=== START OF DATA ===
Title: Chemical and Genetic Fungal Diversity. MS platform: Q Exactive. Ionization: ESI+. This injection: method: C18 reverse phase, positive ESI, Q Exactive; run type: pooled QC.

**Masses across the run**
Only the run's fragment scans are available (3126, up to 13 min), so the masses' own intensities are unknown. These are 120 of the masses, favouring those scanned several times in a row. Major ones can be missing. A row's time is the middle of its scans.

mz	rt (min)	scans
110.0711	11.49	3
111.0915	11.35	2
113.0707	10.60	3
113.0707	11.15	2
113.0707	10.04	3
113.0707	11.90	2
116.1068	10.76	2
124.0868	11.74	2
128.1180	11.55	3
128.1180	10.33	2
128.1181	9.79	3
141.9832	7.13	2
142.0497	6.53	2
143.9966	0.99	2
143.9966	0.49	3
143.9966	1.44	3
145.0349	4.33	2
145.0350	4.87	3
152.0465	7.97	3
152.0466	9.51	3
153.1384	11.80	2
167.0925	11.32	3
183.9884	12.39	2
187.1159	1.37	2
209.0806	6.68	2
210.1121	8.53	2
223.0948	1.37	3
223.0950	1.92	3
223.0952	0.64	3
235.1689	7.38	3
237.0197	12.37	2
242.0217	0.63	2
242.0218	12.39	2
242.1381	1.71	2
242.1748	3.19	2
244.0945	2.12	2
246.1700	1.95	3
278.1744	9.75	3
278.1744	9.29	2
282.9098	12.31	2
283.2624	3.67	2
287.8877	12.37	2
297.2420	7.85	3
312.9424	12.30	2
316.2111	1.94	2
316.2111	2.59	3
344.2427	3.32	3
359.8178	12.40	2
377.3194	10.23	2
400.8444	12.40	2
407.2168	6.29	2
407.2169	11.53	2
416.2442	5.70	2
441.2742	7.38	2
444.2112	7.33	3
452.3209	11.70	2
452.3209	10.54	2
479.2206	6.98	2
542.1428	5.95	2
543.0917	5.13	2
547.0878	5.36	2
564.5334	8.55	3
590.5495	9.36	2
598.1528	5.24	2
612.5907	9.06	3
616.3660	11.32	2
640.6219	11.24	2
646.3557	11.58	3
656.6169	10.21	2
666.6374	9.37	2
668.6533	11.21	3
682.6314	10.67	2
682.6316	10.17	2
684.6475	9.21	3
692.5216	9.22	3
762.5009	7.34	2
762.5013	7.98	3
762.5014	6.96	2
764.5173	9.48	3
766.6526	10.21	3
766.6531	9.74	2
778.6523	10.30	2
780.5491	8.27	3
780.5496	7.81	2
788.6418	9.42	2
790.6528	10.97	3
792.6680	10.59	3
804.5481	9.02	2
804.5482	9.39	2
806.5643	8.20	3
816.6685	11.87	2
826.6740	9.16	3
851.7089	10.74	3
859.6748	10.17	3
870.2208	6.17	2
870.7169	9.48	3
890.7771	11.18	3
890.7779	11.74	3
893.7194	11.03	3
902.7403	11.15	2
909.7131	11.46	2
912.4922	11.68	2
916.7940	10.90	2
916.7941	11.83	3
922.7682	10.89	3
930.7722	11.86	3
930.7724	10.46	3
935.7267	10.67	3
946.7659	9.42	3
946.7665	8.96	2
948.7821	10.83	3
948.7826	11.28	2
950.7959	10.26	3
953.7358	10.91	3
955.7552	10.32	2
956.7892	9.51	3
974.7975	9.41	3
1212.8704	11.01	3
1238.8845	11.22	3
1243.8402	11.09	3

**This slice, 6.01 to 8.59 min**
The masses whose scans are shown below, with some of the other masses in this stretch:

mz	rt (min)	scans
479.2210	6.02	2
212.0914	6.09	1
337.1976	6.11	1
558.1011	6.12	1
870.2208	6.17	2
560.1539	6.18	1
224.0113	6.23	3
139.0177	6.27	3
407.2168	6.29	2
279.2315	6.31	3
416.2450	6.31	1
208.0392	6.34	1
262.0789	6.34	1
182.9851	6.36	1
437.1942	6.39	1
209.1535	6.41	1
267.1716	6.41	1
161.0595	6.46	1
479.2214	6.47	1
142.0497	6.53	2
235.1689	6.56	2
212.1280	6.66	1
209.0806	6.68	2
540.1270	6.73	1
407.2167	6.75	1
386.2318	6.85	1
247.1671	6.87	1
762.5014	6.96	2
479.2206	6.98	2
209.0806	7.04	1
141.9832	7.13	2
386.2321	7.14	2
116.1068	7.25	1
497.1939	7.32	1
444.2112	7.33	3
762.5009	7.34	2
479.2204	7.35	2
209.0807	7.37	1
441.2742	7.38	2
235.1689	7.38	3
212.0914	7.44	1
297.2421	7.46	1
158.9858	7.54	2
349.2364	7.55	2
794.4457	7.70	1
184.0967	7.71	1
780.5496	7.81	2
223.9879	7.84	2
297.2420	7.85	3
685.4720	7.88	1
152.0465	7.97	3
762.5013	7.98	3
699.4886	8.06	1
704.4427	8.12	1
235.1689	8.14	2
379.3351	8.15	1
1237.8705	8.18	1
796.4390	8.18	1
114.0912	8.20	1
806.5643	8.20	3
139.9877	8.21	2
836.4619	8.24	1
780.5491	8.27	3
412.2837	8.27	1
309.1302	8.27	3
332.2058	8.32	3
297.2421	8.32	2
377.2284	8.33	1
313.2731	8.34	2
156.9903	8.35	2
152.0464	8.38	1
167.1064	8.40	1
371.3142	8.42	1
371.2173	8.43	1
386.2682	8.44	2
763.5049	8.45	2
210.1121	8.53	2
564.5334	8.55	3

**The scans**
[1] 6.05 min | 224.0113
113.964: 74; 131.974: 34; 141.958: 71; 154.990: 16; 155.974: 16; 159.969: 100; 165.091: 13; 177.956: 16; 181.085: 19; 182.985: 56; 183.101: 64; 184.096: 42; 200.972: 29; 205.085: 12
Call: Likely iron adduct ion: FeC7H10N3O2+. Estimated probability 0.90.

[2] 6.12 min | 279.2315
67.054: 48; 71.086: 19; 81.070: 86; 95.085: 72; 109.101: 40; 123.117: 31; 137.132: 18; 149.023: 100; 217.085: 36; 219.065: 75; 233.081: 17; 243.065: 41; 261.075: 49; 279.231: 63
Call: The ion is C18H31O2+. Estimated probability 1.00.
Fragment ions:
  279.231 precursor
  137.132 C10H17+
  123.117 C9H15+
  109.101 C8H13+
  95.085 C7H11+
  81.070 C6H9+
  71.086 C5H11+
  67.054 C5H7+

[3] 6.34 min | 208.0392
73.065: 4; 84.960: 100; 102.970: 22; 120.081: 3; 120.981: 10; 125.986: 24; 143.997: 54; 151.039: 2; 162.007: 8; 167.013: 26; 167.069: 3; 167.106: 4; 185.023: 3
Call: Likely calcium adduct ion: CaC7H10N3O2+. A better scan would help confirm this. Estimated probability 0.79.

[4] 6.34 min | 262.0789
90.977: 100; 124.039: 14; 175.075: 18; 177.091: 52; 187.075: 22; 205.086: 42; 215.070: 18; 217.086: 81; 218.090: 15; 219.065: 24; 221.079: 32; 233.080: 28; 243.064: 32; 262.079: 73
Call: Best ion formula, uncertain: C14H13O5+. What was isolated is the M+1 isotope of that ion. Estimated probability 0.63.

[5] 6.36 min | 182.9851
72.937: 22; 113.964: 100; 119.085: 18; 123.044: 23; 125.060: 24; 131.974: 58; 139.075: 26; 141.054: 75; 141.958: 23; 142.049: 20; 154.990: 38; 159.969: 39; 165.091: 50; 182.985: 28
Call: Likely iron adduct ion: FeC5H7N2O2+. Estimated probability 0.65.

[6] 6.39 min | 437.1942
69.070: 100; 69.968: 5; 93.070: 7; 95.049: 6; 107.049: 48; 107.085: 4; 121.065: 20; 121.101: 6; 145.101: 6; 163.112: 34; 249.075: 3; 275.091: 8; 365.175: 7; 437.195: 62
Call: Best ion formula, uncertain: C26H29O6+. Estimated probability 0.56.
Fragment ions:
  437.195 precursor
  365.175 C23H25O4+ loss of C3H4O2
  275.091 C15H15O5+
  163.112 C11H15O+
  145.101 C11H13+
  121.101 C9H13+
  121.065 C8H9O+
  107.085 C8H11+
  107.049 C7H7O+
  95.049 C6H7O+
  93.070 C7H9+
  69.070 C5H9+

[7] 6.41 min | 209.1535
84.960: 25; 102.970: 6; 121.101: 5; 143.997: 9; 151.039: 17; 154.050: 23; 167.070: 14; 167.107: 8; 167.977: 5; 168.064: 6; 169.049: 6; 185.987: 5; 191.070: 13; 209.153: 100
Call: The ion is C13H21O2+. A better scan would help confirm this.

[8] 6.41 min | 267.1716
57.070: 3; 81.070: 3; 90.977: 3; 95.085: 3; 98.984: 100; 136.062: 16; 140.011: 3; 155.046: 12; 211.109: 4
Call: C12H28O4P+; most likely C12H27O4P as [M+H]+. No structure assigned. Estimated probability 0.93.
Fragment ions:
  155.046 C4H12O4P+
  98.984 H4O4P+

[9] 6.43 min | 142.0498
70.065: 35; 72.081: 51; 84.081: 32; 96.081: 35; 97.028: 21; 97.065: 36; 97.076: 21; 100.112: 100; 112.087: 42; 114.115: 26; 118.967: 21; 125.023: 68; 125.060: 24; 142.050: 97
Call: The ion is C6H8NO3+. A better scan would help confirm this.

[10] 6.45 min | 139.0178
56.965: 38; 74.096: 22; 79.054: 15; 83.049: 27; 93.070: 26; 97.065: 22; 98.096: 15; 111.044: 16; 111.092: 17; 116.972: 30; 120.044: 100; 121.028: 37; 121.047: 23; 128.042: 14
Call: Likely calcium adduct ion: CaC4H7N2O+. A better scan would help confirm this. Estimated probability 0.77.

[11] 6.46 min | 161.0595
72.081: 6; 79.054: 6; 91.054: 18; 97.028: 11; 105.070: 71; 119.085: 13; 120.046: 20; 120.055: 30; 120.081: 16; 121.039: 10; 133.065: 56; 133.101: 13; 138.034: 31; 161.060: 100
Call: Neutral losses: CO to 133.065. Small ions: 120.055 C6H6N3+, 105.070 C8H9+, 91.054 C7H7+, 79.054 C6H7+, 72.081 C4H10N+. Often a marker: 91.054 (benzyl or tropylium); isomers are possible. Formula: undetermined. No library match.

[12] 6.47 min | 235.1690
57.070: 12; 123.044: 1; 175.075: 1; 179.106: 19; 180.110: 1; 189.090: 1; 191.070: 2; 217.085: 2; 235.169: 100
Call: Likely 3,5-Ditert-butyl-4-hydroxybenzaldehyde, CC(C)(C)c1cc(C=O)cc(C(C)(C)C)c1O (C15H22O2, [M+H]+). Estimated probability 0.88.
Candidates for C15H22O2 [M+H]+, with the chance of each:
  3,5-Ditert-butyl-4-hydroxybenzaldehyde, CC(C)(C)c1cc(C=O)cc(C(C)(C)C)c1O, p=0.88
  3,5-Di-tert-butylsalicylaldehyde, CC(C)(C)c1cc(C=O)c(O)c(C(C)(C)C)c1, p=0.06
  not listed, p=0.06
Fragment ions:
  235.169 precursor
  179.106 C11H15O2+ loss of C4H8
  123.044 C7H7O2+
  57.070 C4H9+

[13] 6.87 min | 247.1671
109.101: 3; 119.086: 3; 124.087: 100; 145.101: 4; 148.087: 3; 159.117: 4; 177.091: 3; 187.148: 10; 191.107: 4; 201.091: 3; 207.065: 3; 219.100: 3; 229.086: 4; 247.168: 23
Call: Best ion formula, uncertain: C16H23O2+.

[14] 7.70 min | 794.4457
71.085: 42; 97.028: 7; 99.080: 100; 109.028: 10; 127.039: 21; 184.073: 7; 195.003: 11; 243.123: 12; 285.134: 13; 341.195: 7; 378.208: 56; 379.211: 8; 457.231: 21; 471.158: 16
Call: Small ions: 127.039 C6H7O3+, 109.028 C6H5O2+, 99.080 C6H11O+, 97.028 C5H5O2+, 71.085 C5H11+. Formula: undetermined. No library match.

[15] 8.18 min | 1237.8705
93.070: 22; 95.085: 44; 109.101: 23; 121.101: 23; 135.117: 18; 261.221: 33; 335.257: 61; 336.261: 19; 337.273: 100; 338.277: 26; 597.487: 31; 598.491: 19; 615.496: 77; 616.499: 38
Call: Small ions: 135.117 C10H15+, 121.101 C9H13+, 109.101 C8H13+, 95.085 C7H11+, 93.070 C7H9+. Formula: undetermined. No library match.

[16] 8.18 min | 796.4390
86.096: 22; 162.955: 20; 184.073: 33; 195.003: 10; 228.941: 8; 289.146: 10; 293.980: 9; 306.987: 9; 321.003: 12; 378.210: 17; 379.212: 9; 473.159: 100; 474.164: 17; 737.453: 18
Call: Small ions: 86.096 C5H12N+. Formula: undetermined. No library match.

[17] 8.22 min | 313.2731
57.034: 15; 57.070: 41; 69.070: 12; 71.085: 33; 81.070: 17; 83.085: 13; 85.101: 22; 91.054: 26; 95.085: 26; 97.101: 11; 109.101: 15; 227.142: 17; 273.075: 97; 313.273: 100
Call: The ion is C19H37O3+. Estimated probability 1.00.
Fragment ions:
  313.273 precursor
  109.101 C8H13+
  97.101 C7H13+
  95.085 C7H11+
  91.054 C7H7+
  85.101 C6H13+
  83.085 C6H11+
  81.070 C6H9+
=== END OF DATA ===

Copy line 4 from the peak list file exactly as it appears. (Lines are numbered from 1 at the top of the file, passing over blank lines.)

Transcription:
mz	rt (min)	scans